# Bootloader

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Bootloader provides full control over the application lifecycle in Elixir.

## Usage

`Bootloader` acts as a shim to the initialization sequence for your application's
VM. Using `Bootloader`, you can ensure that the VM will always pass initialization.
This provides the running target the ability of using Elixir / Erlang to control
the full application lifecycle through the exposure of new system phases.

Heres how it works.
Include `bootloader` into your application release plugins.
# rel/config.exs

release :simple_app do
  set version: current_version(:simple_app)
  plugin Bootloader.Plugin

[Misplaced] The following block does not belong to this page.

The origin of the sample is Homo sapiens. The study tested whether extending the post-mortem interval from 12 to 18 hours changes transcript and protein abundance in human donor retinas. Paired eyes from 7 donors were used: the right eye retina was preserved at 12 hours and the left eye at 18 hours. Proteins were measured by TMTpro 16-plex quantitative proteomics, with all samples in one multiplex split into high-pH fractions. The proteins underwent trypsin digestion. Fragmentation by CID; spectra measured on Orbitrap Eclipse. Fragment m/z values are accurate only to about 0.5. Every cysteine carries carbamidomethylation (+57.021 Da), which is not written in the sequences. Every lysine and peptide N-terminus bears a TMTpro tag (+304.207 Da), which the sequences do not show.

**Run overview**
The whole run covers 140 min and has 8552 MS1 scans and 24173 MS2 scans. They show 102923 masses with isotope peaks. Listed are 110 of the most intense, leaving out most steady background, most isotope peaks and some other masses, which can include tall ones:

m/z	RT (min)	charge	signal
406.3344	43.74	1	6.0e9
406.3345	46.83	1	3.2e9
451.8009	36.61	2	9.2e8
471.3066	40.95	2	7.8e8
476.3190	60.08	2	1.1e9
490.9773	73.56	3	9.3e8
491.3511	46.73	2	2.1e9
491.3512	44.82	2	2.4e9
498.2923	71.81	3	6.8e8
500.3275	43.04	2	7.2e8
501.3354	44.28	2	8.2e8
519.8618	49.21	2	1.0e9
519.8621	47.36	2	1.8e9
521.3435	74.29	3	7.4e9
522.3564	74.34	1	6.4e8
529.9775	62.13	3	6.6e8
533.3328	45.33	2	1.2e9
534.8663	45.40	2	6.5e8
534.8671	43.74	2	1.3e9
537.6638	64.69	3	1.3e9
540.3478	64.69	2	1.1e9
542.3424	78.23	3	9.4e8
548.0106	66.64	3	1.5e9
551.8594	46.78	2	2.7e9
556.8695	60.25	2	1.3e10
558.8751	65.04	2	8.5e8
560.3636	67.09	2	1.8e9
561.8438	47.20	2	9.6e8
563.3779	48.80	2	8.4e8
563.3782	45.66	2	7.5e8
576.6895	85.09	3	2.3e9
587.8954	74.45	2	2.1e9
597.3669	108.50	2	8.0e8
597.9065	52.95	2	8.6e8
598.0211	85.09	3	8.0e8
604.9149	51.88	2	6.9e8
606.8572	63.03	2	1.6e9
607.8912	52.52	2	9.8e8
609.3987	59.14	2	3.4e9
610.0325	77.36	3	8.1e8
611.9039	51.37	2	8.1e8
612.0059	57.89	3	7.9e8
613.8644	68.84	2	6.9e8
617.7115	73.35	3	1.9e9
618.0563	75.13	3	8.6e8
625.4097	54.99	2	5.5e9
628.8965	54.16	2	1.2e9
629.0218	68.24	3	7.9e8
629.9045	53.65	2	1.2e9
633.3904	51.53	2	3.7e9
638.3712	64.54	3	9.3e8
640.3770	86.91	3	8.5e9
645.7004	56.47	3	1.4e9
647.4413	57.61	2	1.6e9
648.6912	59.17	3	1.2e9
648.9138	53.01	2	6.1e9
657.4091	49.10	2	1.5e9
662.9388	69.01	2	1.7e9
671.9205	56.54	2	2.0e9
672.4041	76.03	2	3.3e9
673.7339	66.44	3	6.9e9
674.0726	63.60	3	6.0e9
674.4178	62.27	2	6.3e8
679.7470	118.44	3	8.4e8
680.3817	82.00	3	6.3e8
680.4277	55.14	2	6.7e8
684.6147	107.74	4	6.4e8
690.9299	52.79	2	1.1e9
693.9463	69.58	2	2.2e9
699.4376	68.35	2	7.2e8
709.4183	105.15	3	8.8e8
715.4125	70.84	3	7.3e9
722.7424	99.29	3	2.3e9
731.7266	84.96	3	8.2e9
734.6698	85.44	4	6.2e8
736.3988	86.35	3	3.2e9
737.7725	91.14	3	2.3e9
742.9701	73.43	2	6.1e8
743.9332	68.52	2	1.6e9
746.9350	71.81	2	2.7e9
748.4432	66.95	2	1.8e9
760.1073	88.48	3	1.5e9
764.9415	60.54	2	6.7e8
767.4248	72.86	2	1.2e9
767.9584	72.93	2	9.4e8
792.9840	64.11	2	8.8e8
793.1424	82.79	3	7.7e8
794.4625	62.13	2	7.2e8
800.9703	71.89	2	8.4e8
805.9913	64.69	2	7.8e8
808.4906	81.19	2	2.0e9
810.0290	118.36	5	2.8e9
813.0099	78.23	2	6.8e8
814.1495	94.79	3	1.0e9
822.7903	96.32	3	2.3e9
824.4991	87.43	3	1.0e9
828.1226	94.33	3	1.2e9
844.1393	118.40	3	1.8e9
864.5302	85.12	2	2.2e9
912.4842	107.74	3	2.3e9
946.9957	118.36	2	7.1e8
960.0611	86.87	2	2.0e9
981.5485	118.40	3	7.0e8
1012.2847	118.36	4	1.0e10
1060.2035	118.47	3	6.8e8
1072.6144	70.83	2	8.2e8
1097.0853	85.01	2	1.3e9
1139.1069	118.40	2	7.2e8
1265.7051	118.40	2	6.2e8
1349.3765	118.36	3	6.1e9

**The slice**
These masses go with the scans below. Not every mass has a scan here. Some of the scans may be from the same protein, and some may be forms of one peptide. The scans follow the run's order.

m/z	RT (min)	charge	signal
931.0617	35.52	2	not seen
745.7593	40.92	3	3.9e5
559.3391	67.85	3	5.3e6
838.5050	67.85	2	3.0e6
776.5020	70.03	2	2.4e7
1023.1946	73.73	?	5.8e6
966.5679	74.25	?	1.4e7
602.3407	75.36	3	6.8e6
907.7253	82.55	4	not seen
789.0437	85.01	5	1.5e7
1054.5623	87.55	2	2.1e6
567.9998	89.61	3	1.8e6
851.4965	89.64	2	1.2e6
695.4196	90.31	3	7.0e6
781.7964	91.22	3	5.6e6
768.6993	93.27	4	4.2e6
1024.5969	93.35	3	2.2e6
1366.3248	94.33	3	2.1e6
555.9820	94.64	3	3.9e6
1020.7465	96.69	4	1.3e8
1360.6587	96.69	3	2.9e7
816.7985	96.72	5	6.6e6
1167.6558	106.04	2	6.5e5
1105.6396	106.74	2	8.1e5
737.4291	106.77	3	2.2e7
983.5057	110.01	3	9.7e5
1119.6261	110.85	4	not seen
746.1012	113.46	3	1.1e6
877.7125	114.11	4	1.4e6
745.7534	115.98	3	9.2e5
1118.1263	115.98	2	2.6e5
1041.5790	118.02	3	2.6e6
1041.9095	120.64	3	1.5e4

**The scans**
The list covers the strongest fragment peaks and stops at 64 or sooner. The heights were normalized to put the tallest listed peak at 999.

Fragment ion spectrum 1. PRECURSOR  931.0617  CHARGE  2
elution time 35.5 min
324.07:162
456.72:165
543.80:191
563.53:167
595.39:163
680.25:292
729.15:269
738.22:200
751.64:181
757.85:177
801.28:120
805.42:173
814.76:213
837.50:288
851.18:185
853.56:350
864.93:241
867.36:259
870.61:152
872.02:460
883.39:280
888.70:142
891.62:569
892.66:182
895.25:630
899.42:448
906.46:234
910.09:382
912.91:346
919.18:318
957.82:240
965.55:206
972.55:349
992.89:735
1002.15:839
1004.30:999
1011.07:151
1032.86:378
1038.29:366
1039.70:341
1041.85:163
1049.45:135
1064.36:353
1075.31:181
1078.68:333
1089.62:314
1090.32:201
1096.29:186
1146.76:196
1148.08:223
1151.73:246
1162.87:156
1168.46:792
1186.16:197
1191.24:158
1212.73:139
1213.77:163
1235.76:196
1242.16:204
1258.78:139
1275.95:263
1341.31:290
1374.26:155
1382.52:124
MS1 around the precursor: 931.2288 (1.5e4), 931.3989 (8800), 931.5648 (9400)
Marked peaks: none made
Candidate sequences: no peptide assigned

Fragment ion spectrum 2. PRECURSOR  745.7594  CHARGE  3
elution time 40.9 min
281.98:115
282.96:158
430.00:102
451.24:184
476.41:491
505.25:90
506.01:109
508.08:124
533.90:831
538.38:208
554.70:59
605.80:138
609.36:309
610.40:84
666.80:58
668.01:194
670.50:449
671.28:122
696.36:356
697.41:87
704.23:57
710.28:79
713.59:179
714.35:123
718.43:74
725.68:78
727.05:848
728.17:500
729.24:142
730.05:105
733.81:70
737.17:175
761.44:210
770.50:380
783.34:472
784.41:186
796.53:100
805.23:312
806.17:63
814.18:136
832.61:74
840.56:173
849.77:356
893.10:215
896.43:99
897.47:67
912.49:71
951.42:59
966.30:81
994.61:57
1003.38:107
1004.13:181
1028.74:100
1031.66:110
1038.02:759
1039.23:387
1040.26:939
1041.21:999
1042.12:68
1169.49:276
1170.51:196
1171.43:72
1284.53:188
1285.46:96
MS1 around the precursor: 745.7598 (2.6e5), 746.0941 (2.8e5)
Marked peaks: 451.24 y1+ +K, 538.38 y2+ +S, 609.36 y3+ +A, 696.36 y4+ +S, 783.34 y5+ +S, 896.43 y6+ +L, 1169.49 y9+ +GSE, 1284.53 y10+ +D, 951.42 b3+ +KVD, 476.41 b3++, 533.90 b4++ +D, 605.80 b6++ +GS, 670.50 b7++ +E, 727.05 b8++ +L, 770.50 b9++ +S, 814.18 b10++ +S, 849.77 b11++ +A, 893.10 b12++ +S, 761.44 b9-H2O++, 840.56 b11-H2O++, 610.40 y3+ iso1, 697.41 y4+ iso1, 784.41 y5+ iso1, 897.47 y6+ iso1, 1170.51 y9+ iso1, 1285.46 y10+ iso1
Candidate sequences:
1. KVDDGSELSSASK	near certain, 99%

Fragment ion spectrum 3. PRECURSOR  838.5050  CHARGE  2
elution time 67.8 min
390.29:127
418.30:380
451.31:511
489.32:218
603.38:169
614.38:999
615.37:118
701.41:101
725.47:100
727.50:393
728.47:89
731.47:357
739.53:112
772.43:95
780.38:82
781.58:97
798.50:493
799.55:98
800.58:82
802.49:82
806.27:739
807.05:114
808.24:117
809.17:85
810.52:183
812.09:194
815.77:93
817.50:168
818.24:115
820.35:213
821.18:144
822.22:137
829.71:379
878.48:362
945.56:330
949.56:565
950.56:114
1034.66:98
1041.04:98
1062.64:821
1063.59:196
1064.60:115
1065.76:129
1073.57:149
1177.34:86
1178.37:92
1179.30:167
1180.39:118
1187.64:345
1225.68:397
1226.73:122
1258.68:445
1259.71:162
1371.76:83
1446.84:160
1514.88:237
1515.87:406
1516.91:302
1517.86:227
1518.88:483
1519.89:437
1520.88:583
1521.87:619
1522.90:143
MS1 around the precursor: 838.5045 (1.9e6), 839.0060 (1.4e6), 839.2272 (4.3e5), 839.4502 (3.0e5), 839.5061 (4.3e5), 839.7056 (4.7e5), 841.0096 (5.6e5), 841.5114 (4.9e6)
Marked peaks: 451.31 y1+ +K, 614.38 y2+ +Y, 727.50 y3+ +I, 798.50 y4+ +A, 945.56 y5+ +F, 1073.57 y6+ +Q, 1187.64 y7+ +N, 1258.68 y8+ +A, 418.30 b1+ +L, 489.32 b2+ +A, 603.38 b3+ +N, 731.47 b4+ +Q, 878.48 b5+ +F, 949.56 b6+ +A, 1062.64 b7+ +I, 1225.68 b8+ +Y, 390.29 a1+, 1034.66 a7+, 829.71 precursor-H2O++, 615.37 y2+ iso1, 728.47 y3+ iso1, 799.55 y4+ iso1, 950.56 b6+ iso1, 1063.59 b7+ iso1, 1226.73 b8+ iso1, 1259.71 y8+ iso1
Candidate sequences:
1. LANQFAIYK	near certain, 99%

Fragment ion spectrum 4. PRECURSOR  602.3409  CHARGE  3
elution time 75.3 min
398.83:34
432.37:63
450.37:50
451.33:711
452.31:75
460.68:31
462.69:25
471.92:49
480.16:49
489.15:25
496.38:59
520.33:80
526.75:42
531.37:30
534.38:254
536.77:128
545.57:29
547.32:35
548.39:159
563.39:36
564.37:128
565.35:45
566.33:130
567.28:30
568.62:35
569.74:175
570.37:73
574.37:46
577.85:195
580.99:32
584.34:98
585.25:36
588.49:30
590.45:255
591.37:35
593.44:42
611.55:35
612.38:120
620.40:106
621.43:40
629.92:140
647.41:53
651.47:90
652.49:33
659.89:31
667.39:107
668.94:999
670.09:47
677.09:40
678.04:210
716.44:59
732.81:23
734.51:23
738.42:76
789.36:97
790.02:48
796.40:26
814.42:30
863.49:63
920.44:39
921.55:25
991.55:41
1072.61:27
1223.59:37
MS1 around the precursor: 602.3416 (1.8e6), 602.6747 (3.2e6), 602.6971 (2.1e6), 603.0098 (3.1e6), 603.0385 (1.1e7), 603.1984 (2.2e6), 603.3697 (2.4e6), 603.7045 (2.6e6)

And produce a release
$ mix release

Go to the release directory and boot your app using `bootloader`
$ _build/dev/rel/simple_app/bin/simple_app console_boot bootloader

From here we can see that the bootloader was started, but `simple_app` was not.
iex(simple_app@> Application.started_applications
[{:iex, 'iex', '1.4.0'}, {:bootloader, 'bootloader', '0.1.0'},
 {:elixir, 'elixir', '1.4.0'}, {:compiler, 'ERTS  CXC 138 10', '7.0.3'},
 {:stdlib, 'ERTS  CXC 138 10', '3.2'}, {:kernel, 'ERTS  CXC 138 10', '5.1.1'}]

Now lets configure `bootloader` to do something more interesting by adding some
general configuration.

Lets have it start our application and initialize some apps before our app starts
# config/config.exs

config :bootloader,
  overlay_path: "/tmp/erl_bootloader",
  init: [:runtime_app],
  app: :simple_app